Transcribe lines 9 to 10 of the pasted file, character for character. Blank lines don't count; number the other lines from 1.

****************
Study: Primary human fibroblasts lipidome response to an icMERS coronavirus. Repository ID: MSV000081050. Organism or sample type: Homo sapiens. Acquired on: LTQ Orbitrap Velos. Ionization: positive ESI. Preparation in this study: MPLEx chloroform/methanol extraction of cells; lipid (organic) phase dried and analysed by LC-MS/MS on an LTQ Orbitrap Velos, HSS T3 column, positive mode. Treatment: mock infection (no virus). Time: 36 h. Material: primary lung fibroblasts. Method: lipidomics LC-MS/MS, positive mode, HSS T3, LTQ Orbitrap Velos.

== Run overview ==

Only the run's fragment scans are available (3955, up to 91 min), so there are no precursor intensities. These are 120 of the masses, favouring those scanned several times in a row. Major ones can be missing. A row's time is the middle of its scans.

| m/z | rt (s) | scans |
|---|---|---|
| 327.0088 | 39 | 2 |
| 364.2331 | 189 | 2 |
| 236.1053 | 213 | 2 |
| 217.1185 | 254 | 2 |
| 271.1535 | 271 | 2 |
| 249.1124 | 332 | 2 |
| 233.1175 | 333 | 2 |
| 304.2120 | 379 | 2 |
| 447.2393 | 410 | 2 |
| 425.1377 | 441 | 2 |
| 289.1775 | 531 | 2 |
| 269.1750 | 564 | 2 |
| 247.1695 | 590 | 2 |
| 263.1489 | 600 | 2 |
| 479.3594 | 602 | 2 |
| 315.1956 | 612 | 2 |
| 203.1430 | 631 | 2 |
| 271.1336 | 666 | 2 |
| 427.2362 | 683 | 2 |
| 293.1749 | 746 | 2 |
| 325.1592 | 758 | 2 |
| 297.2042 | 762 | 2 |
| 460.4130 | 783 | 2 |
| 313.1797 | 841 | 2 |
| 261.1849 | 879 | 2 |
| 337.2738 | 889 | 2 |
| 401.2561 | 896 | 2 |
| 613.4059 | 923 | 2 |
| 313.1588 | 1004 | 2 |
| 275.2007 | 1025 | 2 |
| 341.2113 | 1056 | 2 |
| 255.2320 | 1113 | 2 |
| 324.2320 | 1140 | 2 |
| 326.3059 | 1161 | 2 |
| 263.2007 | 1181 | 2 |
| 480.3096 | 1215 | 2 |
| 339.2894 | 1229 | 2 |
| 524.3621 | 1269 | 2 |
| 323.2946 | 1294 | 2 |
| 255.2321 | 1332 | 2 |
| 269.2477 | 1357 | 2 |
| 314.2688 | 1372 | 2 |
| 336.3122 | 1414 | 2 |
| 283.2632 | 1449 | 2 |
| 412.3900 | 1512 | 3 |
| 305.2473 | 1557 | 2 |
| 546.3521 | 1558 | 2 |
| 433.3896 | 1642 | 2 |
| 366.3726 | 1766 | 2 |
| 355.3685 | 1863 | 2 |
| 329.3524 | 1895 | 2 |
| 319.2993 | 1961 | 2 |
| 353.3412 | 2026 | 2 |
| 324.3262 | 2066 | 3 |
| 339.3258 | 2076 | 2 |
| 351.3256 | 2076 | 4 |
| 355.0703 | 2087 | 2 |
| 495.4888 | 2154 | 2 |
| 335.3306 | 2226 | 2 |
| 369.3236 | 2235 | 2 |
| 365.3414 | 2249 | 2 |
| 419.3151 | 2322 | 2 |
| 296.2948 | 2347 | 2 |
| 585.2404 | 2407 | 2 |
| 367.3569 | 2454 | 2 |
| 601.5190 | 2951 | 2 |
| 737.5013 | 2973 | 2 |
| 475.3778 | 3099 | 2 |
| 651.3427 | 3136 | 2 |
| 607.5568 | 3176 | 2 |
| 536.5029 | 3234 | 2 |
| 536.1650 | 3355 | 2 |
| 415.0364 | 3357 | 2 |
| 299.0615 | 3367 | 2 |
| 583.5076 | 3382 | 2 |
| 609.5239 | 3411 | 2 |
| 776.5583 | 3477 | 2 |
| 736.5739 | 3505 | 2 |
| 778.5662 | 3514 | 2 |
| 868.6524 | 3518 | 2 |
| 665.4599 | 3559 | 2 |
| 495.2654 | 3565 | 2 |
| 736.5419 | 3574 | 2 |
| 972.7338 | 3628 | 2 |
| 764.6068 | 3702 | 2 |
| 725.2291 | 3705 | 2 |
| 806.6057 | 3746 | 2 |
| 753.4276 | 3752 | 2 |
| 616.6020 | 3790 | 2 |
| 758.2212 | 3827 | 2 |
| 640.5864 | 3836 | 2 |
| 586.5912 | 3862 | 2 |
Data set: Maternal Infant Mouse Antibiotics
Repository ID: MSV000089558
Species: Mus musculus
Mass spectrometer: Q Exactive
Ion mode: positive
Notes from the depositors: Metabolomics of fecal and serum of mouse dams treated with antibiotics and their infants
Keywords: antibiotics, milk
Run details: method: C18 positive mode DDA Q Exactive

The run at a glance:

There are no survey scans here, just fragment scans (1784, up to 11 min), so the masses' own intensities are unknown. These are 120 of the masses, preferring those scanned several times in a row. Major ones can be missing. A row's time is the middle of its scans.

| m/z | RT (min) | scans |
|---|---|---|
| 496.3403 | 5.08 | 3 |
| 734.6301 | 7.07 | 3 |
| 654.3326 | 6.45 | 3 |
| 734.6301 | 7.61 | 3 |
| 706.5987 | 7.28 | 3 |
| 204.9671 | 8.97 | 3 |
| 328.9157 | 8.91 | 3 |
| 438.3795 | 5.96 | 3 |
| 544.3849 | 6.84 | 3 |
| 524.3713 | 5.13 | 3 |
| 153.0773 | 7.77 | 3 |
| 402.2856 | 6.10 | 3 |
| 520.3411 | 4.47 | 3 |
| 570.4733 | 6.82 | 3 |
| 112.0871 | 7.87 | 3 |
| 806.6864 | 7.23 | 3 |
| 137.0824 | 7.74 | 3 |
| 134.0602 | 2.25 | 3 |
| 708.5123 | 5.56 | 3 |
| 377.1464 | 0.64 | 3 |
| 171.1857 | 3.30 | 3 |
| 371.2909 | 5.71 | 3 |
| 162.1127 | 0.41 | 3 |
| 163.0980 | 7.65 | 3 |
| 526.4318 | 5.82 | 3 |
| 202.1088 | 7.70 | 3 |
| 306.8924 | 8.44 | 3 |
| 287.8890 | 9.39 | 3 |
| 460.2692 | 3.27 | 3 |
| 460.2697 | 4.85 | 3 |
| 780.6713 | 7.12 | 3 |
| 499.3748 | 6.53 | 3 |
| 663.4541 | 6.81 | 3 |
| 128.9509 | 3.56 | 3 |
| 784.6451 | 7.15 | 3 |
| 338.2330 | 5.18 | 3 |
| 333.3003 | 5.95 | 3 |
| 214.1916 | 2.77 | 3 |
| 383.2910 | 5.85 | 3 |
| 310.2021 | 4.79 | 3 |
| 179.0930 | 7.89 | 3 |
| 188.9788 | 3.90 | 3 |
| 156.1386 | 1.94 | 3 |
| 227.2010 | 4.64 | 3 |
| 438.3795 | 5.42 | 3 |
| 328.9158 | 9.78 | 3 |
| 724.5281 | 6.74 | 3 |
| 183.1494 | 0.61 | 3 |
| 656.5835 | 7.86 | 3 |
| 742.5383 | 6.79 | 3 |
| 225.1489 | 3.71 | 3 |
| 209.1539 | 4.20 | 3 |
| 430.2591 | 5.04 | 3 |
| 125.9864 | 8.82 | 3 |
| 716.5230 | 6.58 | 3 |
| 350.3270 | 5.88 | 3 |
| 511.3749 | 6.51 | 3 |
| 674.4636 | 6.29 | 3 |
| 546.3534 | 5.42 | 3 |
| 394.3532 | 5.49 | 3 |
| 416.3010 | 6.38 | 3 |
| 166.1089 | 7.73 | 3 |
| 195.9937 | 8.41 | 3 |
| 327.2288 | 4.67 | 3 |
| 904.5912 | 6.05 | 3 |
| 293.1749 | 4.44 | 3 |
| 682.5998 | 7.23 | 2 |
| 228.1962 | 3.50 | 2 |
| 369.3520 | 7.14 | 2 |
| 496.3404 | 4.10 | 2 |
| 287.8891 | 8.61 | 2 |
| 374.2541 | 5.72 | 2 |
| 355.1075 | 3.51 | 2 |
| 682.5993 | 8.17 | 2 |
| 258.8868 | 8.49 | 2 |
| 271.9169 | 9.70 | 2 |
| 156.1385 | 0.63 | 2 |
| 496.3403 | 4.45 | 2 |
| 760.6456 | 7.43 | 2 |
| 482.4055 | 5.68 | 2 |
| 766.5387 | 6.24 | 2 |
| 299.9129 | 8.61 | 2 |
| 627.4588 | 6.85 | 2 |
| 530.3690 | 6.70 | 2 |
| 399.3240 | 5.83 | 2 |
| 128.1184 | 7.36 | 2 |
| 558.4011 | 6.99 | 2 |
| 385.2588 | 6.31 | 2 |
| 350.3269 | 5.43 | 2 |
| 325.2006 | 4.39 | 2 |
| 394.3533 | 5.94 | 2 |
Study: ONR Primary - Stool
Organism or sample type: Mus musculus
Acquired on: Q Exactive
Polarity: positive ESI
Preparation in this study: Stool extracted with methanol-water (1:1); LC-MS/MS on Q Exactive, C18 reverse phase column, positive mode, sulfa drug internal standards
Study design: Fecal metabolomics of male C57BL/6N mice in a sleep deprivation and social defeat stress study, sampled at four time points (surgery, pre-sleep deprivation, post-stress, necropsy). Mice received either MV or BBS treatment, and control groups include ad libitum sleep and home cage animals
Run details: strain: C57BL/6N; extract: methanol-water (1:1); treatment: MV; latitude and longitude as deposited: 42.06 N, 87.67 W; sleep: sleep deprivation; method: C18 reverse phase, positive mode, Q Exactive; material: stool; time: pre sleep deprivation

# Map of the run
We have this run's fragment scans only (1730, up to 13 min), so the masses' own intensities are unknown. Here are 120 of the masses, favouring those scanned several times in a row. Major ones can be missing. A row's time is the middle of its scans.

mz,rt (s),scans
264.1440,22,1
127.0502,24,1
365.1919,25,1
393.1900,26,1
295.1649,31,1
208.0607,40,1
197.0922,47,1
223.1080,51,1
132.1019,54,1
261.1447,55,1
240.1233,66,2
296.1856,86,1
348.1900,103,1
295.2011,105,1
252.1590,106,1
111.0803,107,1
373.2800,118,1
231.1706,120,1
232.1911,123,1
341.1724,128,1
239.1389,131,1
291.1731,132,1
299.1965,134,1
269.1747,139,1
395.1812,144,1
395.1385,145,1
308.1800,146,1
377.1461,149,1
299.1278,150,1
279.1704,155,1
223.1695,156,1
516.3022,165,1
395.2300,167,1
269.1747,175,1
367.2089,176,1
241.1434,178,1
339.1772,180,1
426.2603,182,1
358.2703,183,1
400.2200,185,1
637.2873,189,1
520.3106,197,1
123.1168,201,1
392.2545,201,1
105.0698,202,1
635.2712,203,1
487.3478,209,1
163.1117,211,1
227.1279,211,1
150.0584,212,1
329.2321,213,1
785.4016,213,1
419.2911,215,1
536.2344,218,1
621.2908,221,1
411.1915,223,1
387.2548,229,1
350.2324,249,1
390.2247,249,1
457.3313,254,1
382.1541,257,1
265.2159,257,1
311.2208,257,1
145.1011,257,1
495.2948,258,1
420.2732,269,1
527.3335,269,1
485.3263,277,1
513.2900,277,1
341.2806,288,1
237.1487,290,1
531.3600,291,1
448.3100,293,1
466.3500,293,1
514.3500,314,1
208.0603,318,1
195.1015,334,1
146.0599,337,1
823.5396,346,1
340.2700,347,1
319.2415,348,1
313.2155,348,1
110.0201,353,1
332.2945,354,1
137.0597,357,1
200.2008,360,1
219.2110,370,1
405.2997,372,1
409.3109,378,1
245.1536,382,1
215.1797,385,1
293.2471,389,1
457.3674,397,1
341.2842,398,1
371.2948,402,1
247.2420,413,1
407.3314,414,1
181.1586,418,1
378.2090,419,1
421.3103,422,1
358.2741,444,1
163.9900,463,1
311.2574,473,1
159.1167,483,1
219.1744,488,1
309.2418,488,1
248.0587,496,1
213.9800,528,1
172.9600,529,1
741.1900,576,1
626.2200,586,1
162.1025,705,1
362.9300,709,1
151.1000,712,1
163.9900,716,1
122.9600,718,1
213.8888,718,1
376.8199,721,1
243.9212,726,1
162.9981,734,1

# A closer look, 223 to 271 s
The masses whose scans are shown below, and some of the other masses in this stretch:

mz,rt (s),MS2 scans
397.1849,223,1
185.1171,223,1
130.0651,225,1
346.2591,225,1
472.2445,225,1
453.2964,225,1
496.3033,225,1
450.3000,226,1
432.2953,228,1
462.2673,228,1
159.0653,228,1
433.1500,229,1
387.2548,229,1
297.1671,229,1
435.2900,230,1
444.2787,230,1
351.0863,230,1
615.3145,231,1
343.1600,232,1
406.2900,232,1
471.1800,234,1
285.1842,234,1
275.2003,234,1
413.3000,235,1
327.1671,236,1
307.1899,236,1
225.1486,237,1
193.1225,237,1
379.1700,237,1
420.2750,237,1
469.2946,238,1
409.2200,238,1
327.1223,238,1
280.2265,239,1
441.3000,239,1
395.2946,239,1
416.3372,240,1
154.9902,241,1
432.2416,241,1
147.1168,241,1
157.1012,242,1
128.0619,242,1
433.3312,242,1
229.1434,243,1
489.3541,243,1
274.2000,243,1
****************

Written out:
| 217.1185 | 254 | 2 |
| 271.1535 | 271 | 2 |